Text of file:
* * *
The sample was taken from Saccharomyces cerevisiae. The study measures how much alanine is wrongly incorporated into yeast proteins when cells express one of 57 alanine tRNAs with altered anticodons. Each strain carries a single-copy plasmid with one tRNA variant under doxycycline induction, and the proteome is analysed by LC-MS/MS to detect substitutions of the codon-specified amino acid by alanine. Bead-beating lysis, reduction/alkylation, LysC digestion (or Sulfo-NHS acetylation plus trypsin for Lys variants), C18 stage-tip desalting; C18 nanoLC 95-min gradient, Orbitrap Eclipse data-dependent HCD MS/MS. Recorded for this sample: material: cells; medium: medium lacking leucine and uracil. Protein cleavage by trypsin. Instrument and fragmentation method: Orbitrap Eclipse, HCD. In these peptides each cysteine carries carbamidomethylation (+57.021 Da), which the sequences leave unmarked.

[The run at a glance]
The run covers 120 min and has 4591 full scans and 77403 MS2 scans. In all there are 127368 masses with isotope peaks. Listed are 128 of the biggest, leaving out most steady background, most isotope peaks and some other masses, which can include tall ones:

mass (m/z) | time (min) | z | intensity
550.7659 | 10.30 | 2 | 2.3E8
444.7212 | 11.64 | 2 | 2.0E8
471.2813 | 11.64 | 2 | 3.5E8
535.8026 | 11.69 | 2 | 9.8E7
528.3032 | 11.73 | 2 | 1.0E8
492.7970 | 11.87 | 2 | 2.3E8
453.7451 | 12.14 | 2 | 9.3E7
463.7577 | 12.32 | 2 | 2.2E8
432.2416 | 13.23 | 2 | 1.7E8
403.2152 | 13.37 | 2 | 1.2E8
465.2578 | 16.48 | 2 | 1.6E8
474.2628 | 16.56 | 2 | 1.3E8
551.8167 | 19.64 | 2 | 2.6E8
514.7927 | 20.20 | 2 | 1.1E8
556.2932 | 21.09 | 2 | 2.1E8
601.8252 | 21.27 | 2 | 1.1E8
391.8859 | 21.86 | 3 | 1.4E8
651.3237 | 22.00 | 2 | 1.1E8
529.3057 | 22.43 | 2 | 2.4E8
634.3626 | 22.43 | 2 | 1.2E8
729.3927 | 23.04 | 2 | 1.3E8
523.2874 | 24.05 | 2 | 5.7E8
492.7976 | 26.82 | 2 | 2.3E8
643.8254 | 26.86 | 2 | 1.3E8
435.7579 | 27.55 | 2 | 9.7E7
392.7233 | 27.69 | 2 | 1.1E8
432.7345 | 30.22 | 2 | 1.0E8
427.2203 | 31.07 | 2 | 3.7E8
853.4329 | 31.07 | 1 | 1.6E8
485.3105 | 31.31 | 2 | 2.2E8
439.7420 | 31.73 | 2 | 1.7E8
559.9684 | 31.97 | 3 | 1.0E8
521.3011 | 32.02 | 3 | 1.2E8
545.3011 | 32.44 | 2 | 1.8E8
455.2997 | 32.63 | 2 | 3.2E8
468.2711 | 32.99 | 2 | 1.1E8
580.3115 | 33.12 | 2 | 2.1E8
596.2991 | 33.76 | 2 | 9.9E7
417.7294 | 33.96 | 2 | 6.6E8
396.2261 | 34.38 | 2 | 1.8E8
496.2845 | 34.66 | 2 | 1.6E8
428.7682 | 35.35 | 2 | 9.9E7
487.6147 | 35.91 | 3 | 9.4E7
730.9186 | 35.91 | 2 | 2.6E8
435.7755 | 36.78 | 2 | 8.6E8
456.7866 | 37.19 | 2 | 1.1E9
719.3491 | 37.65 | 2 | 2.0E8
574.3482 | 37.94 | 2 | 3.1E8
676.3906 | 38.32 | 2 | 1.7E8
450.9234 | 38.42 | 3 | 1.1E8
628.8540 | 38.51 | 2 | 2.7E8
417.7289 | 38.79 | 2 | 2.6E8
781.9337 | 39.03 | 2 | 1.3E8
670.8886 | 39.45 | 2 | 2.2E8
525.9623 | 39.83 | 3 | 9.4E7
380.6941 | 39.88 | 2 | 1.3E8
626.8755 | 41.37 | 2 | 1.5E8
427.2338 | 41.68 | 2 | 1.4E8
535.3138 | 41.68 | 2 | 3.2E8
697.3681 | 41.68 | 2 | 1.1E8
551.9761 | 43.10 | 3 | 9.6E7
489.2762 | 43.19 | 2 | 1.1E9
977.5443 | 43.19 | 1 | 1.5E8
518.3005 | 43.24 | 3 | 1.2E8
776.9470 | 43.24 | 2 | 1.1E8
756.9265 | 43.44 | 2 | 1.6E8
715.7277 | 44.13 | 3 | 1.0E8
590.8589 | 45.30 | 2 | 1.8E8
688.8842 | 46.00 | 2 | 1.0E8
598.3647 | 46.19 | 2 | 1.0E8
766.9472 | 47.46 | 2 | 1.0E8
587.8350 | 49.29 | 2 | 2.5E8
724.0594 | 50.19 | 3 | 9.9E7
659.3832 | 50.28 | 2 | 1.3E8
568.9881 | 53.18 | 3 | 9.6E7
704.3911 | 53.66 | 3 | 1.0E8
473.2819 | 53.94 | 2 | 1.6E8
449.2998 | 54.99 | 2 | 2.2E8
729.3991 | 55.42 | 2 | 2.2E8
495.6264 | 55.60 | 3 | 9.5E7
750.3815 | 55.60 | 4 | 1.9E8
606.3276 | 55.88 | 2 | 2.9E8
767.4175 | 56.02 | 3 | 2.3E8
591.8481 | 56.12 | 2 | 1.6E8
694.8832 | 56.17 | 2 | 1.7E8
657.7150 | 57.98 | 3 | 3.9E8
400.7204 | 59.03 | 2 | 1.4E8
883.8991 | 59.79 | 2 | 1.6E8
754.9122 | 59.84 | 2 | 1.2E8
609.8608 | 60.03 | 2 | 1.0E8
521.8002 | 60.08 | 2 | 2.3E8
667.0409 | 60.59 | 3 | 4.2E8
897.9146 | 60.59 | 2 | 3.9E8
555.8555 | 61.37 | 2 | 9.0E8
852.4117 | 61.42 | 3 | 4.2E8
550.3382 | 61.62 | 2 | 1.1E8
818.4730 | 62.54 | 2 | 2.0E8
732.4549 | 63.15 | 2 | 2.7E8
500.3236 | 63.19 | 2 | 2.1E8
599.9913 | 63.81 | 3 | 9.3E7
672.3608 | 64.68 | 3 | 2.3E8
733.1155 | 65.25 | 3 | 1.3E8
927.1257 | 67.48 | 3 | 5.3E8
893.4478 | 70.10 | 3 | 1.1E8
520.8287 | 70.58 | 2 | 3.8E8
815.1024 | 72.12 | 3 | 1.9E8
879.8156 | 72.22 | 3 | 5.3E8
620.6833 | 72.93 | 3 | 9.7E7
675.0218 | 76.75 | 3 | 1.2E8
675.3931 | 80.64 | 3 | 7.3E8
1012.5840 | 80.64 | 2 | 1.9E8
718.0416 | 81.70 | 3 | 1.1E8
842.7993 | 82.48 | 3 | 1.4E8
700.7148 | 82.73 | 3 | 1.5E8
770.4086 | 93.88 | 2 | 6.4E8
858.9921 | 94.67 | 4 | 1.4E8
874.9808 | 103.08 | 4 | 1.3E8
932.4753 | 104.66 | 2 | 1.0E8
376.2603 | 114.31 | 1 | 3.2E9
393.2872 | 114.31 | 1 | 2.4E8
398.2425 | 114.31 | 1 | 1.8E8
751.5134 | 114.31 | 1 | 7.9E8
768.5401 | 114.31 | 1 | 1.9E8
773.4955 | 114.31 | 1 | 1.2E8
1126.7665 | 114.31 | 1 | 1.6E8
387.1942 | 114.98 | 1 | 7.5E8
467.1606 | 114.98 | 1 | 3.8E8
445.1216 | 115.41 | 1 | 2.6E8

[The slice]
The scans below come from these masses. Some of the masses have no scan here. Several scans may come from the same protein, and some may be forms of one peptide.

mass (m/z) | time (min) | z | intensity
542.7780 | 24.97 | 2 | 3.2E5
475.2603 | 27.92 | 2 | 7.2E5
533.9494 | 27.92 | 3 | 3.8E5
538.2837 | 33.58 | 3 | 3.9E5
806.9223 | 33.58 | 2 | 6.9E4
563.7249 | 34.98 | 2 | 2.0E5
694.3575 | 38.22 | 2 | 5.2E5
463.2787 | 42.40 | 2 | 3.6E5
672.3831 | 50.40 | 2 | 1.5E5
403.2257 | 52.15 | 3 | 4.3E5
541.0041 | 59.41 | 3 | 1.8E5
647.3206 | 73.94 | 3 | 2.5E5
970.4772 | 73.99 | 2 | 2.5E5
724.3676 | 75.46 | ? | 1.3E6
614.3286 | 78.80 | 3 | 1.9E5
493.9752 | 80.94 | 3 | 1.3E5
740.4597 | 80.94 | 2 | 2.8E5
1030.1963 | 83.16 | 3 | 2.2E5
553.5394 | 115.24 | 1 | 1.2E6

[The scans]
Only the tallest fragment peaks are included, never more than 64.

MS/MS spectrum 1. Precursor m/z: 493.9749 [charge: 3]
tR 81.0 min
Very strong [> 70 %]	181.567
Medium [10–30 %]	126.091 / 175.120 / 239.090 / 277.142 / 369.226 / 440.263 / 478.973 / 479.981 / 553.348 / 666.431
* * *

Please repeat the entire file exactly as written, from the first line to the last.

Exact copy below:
The sample was taken from Saccharomyces cerevisiae. The study measures how much alanine is wrongly incorporated into yeast proteins when cells express one of 57 alanine tRNAs with altered anticodons. Each strain carries a single-copy plasmid with one tRNA variant under doxycycline induction, and the proteome is analysed by LC-MS/MS to detect substitutions of the codon-specified amino acid by alanine. Bead-beating lysis, reduction/alkylation, LysC digestion (or Sulfo-NHS acetylation plus trypsin for Lys variants), C18 stage-tip desalting; C18 nanoLC 95-min gradient, Orbitrap Eclipse data-dependent HCD MS/MS. Recorded for this sample: material: cells; medium: medium lacking leucine and uracil. Protein cleavage by trypsin. Instrument and fragmentation method: Orbitrap Eclipse, HCD. In these peptides each cysteine carries carbamidomethylation (+57.021 Da), which the sequences leave unmarked.

[The run at a glance]
The run covers 120 min and has 4591 full scans and 77403 MS2 scans. In all there are 127368 masses with isotope peaks. Listed are 128 of the biggest, leaving out most steady background, most isotope peaks and some other masses, which can include tall ones:

mass (m/z) | time (min) | z | intensity
550.7659 | 10.30 | 2 | 2.3E8
444.7212 | 11.64 | 2 | 2.0E8
471.2813 | 11.64 | 2 | 3.5E8
535.8026 | 11.69 | 2 | 9.8E7
528.3032 | 11.73 | 2 | 1.0E8
492.7970 | 11.87 | 2 | 2.3E8
453.7451 | 12.14 | 2 | 9.3E7
463.7577 | 12.32 | 2 | 2.2E8
432.2416 | 13.23 | 2 | 1.7E8
403.2152 | 13.37 | 2 | 1.2E8
465.2578 | 16.48 | 2 | 1.6E8
474.2628 | 16.56 | 2 | 1.3E8
551.8167 | 19.64 | 2 | 2.6E8
514.7927 | 20.20 | 2 | 1.1E8
556.2932 | 21.09 | 2 | 2.1E8
601.8252 | 21.27 | 2 | 1.1E8
391.8859 | 21.86 | 3 | 1.4E8
651.3237 | 22.00 | 2 | 1.1E8
529.3057 | 22.43 | 2 | 2.4E8
634.3626 | 22.43 | 2 | 1.2E8
729.3927 | 23.04 | 2 | 1.3E8
523.2874 | 24.05 | 2 | 5.7E8
492.7976 | 26.82 | 2 | 2.3E8
643.8254 | 26.86 | 2 | 1.3E8
435.7579 | 27.55 | 2 | 9.7E7
392.7233 | 27.69 | 2 | 1.1E8
432.7345 | 30.22 | 2 | 1.0E8
427.2203 | 31.07 | 2 | 3.7E8
853.4329 | 31.07 | 1 | 1.6E8
485.3105 | 31.31 | 2 | 2.2E8
439.7420 | 31.73 | 2 | 1.7E8
559.9684 | 31.97 | 3 | 1.0E8
521.3011 | 32.02 | 3 | 1.2E8
545.3011 | 32.44 | 2 | 1.8E8
455.2997 | 32.63 | 2 | 3.2E8
468.2711 | 32.99 | 2 | 1.1E8
580.3115 | 33.12 | 2 | 2.1E8
596.2991 | 33.76 | 2 | 9.9E7
417.7294 | 33.96 | 2 | 6.6E8
396.2261 | 34.38 | 2 | 1.8E8
496.2845 | 34.66 | 2 | 1.6E8
428.7682 | 35.35 | 2 | 9.9E7
487.6147 | 35.91 | 3 | 9.4E7
730.9186 | 35.91 | 2 | 2.6E8
435.7755 | 36.78 | 2 | 8.6E8
456.7866 | 37.19 | 2 | 1.1E9
719.3491 | 37.65 | 2 | 2.0E8
574.3482 | 37.94 | 2 | 3.1E8
676.3906 | 38.32 | 2 | 1.7E8
450.9234 | 38.42 | 3 | 1.1E8
628.8540 | 38.51 | 2 | 2.7E8
417.7289 | 38.79 | 2 | 2.6E8
781.9337 | 39.03 | 2 | 1.3E8
670.8886 | 39.45 | 2 | 2.2E8
525.9623 | 39.83 | 3 | 9.4E7
380.6941 | 39.88 | 2 | 1.3E8
626.8755 | 41.37 | 2 | 1.5E8
427.2338 | 41.68 | 2 | 1.4E8
535.3138 | 41.68 | 2 | 3.2E8
697.3681 | 41.68 | 2 | 1.1E8
551.9761 | 43.10 | 3 | 9.6E7
489.2762 | 43.19 | 2 | 1.1E9
977.5443 | 43.19 | 1 | 1.5E8
518.3005 | 43.24 | 3 | 1.2E8
776.9470 | 43.24 | 2 | 1.1E8
756.9265 | 43.44 | 2 | 1.6E8
715.7277 | 44.13 | 3 | 1.0E8
590.8589 | 45.30 | 2 | 1.8E8
688.8842 | 46.00 | 2 | 1.0E8
598.3647 | 46.19 | 2 | 1.0E8
766.9472 | 47.46 | 2 | 1.0E8
587.8350 | 49.29 | 2 | 2.5E8
724.0594 | 50.19 | 3 | 9.9E7
659.3832 | 50.28 | 2 | 1.3E8
568.9881 | 53.18 | 3 | 9.6E7
704.3911 | 53.66 | 3 | 1.0E8
473.2819 | 53.94 | 2 | 1.6E8
449.2998 | 54.99 | 2 | 2.2E8
729.3991 | 55.42 | 2 | 2.2E8
495.6264 | 55.60 | 3 | 9.5E7
750.3815 | 55.60 | 4 | 1.9E8
606.3276 | 55.88 | 2 | 2.9E8
767.4175 | 56.02 | 3 | 2.3E8
591.8481 | 56.12 | 2 | 1.6E8
694.8832 | 56.17 | 2 | 1.7E8
657.7150 | 57.98 | 3 | 3.9E8
400.7204 | 59.03 | 2 | 1.4E8
883.8991 | 59.79 | 2 | 1.6E8
754.9122 | 59.84 | 2 | 1.2E8
609.8608 | 60.03 | 2 | 1.0E8
521.8002 | 60.08 | 2 | 2.3E8
667.0409 | 60.59 | 3 | 4.2E8
897.9146 | 60.59 | 2 | 3.9E8
555.8555 | 61.37 | 2 | 9.0E8
852.4117 | 61.42 | 3 | 4.2E8
550.3382 | 61.62 | 2 | 1.1E8
818.4730 | 62.54 | 2 | 2.0E8
732.4549 | 63.15 | 2 | 2.7E8
500.3236 | 63.19 | 2 | 2.1E8
599.9913 | 63.81 | 3 | 9.3E7
672.3608 | 64.68 | 3 | 2.3E8
733.1155 | 65.25 | 3 | 1.3E8
927.1257 | 67.48 | 3 | 5.3E8
893.4478 | 70.10 | 3 | 1.1E8
520.8287 | 70.58 | 2 | 3.8E8
815.1024 | 72.12 | 3 | 1.9E8
879.8156 | 72.22 | 3 | 5.3E8
620.6833 | 72.93 | 3 | 9.7E7
675.0218 | 76.75 | 3 | 1.2E8
675.3931 | 80.64 | 3 | 7.3E8
1012.5840 | 80.64 | 2 | 1.9E8
718.0416 | 81.70 | 3 | 1.1E8
842.7993 | 82.48 | 3 | 1.4E8
700.7148 | 82.73 | 3 | 1.5E8
770.4086 | 93.88 | 2 | 6.4E8
858.9921 | 94.67 | 4 | 1.4E8
874.9808 | 103.08 | 4 | 1.3E8
932.4753 | 104.66 | 2 | 1.0E8
376.2603 | 114.31 | 1 | 3.2E9
393.2872 | 114.31 | 1 | 2.4E8
398.2425 | 114.31 | 1 | 1.8E8
751.5134 | 114.31 | 1 | 7.9E8
768.5401 | 114.31 | 1 | 1.9E8
773.4955 | 114.31 | 1 | 1.2E8
1126.7665 | 114.31 | 1 | 1.6E8
387.1942 | 114.98 | 1 | 7.5E8
467.1606 | 114.98 | 1 | 3.8E8
445.1216 | 115.41 | 1 | 2.6E8

[The slice]
The scans below come from these masses. Some of the masses have no scan here. Several scans may come from the same protein, and some may be forms of one peptide.

mass (m/z) | time (min) | z | intensity
542.7780 | 24.97 | 2 | 3.2E5
475.2603 | 27.92 | 2 | 7.2E5
533.9494 | 27.92 | 3 | 3.8E5
538.2837 | 33.58 | 3 | 3.9E5
806.9223 | 33.58 | 2 | 6.9E4
563.7249 | 34.98 | 2 | 2.0E5
694.3575 | 38.22 | 2 | 5.2E5
463.2787 | 42.40 | 2 | 3.6E5
672.3831 | 50.40 | 2 | 1.5E5
403.2257 | 52.15 | 3 | 4.3E5
541.0041 | 59.41 | 3 | 1.8E5
647.3206 | 73.94 | 3 | 2.5E5
970.4772 | 73.99 | 2 | 2.5E5
724.3676 | 75.46 | ? | 1.3E6
614.3286 | 78.80 | 3 | 1.9E5
493.9752 | 80.94 | 3 | 1.3E5
740.4597 | 80.94 | 2 | 2.8E5
1030.1963 | 83.16 | 3 | 2.2E5
553.5394 | 115.24 | 1 | 1.2E6

[The scans]
Only the tallest fragment peaks are included, never more than 64.

MS/MS spectrum 1. Precursor m/z: 493.9749 [charge: 3]
tR 81.0 min
Very strong [> 70 %]	181.567
Medium [10–30 %]	126.091 / 175.120 / 239.090 / 277.142 / 369.226 / 440.263 / 478.973 / 479.981 / 553.348 / 666.431